# Existence of unbounded operators on Banach spaces

I'm confused by the questions Discontinuous linear functional and Example of an unbounded operator which ask about unbounded linear functionals/operators on Banach spaces.

I don't understand how these can even exist.

Let $X$ be a Banach space. If $T$ is unbounded, then there exists a sequence $x_i \in X$ such that $\|x_i\|=1$ but $T(x_i)>i^3.$ Then we can let $x= \sum_i \frac{x_i}{i^2}.$ This is an element of $X$ by completeness but $T(x)$ is infinite. Hence $T$ isn't defined on $x.$

• Unbounded operators are not continuous. – Daniel Fischer Jul 15 '15 at 20:43
• In case you didn't catch the point to Daniel's comment: When you say $Tx$ is infinite you're assuming that $T$ of that sum is the sum of $T$ of the individual terms. There's no reason that should be if $T$ is not continuous. – David C. Ullrich Jul 15 '15 at 20:46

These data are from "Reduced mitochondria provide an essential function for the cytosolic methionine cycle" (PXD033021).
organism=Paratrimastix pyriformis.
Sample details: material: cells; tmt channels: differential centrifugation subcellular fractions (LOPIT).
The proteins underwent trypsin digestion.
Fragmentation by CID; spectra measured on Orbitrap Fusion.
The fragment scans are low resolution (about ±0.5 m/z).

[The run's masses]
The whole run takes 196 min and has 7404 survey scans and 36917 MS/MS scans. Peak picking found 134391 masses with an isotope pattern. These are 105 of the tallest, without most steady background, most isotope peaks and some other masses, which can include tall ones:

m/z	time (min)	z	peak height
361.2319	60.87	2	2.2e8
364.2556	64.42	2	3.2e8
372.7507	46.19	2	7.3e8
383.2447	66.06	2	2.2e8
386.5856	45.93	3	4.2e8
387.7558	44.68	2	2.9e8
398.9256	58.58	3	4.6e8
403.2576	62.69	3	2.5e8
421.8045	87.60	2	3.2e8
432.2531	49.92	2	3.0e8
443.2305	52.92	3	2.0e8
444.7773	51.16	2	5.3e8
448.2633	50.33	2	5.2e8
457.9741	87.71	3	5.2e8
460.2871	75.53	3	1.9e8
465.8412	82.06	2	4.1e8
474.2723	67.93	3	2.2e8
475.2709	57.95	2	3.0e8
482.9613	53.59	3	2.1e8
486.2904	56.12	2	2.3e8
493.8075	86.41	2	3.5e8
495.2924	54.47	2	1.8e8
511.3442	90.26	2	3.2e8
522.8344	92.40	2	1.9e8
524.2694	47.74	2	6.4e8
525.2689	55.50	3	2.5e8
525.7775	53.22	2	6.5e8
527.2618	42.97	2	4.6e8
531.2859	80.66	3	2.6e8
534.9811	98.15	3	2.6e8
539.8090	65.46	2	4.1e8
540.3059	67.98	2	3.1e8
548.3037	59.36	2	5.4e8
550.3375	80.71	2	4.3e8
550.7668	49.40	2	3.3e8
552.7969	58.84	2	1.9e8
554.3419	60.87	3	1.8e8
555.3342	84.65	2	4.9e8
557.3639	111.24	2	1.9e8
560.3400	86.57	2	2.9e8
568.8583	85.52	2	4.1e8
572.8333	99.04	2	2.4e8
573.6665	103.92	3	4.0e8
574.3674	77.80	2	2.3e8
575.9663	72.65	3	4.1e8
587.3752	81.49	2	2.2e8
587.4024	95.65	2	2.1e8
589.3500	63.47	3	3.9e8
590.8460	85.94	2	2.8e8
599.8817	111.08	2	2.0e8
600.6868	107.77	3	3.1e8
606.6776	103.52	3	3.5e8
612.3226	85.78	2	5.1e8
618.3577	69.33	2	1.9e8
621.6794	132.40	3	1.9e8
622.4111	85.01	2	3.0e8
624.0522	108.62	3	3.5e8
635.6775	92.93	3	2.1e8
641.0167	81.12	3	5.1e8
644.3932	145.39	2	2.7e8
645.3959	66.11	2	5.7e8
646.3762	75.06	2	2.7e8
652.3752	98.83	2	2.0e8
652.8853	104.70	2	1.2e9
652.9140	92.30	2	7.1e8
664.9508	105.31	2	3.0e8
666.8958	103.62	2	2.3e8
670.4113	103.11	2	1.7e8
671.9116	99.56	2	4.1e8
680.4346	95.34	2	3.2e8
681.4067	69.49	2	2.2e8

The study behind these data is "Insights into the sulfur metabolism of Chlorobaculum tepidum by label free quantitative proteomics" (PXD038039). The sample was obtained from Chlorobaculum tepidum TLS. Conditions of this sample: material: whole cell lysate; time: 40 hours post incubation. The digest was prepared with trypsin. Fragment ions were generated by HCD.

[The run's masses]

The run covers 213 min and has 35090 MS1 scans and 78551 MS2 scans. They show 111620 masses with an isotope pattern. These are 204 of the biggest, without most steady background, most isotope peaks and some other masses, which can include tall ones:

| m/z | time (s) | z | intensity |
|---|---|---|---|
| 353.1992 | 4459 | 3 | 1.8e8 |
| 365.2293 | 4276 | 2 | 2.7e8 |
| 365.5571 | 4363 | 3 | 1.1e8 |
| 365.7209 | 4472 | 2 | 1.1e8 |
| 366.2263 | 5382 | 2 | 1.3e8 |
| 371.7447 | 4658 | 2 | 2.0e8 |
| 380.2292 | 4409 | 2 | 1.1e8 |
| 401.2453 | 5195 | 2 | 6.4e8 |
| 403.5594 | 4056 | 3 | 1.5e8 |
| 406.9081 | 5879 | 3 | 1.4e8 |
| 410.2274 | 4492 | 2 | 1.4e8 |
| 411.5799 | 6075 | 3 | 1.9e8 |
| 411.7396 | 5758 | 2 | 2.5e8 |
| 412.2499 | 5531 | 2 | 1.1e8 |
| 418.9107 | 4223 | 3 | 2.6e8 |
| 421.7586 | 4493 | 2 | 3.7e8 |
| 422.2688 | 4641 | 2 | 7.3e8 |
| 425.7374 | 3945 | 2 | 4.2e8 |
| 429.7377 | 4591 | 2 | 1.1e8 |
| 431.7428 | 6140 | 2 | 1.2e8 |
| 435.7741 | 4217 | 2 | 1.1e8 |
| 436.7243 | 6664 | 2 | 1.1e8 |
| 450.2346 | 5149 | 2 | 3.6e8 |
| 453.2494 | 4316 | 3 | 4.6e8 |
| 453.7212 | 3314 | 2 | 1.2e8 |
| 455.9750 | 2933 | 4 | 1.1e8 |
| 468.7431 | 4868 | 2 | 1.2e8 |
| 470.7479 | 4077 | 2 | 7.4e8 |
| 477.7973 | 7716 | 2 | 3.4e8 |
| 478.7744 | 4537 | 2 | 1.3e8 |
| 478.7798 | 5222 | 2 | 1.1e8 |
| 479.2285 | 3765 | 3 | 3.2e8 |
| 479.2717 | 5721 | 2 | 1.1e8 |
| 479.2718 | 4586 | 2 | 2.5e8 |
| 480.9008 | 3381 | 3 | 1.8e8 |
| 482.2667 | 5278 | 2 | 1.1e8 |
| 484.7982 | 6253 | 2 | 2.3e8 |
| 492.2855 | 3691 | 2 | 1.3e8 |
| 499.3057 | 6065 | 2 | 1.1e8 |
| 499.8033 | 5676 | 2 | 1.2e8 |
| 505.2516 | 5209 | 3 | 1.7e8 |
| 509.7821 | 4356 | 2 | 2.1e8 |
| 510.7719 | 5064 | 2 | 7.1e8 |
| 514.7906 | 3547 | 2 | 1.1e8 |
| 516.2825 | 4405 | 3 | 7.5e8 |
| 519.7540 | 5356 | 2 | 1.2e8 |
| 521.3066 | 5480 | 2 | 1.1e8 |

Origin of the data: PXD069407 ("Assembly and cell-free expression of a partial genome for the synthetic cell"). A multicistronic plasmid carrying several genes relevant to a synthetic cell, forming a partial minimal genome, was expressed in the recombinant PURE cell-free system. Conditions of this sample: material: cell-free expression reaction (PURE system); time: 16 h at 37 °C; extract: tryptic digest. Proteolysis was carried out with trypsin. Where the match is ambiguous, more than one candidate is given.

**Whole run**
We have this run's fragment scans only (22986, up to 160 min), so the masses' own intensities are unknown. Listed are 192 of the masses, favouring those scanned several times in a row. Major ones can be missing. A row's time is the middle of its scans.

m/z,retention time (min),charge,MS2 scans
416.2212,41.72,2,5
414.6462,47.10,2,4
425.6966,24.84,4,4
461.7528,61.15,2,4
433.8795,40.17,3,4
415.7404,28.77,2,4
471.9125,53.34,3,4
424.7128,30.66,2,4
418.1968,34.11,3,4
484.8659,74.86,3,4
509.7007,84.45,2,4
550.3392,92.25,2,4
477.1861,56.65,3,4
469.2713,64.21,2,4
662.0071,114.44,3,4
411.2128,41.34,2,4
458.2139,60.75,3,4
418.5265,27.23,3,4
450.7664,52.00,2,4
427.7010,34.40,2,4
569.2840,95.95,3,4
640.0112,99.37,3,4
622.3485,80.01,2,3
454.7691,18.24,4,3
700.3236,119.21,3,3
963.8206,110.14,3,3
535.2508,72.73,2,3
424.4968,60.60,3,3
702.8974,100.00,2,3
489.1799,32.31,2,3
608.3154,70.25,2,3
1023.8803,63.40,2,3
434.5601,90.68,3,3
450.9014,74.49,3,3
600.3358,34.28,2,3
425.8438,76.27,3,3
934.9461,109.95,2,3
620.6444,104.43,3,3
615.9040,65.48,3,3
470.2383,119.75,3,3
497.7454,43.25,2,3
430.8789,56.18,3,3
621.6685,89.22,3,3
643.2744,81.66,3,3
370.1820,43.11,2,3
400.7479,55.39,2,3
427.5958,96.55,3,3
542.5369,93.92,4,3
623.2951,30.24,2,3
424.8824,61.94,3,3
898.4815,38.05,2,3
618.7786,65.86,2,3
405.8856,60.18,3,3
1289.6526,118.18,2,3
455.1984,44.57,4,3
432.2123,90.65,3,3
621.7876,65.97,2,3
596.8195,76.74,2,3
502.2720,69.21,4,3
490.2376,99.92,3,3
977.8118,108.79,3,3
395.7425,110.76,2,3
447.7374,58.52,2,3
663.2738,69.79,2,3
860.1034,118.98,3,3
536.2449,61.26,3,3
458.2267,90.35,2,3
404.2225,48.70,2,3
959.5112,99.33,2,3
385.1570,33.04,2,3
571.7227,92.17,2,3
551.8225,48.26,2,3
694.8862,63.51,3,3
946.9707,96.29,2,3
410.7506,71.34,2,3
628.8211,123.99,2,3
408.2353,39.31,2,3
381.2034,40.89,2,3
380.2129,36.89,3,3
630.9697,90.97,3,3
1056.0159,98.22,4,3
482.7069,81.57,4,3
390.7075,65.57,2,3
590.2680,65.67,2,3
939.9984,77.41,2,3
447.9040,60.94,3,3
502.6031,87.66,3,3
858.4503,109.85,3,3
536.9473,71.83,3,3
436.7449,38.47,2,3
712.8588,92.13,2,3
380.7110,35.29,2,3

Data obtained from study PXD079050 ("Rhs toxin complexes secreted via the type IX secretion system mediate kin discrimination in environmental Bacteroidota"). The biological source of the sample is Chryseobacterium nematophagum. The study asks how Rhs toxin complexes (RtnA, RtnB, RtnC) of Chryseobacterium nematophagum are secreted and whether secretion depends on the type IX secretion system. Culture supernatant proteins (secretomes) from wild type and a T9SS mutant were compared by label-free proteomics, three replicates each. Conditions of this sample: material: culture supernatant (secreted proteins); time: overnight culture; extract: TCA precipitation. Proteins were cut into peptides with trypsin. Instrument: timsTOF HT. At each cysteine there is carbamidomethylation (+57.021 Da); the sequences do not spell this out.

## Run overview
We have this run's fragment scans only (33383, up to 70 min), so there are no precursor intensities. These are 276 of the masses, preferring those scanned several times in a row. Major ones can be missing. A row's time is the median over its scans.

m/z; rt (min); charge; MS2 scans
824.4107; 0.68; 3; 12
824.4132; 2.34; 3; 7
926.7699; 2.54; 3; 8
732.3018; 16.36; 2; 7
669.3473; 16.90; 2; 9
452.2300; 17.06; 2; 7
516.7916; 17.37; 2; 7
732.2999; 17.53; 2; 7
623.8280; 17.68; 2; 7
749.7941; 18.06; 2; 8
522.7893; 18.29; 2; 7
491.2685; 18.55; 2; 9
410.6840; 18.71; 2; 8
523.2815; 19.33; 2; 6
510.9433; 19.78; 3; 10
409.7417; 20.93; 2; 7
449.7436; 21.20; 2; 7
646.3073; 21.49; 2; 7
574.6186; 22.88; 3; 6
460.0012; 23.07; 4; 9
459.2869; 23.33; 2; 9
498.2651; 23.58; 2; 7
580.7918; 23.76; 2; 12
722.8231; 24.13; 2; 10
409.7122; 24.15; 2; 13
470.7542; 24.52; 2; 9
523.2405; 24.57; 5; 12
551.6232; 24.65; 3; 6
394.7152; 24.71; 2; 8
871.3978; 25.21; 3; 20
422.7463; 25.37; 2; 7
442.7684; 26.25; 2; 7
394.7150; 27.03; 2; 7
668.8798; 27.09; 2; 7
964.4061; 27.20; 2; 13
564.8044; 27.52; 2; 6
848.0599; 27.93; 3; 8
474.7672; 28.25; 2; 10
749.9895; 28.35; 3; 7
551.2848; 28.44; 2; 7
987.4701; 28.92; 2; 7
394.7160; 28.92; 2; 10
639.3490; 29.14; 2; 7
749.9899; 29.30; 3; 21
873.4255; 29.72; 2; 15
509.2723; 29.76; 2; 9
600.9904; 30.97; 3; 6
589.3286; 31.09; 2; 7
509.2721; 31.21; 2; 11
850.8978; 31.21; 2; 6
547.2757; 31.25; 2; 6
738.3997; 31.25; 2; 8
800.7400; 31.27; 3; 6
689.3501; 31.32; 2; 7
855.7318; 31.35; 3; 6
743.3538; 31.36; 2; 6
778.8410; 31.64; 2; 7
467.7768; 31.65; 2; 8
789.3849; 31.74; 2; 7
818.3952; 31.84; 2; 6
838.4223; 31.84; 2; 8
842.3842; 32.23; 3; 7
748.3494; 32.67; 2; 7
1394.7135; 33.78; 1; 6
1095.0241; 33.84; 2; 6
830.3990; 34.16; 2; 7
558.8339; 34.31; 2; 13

As the commenters said, your argument is flawed in the part where you conclude that (using notation $s_n=x_1+\dots+x_n$) $$s_n\to x \text{ and } Ts_n\to \infty \overset{?}{\implies} Tx=\infty$$
You did prove something, however: your argument shows that an unbounded operator must be discontinuous. (This isn't obvious; in fact, on an incomplete normed space one can have an unbounded continuous operator, such as $(x_n)\mapsto (nx_n)$ on the space of sequences that are eventually zero, equipped with any $\ell^p$ norm)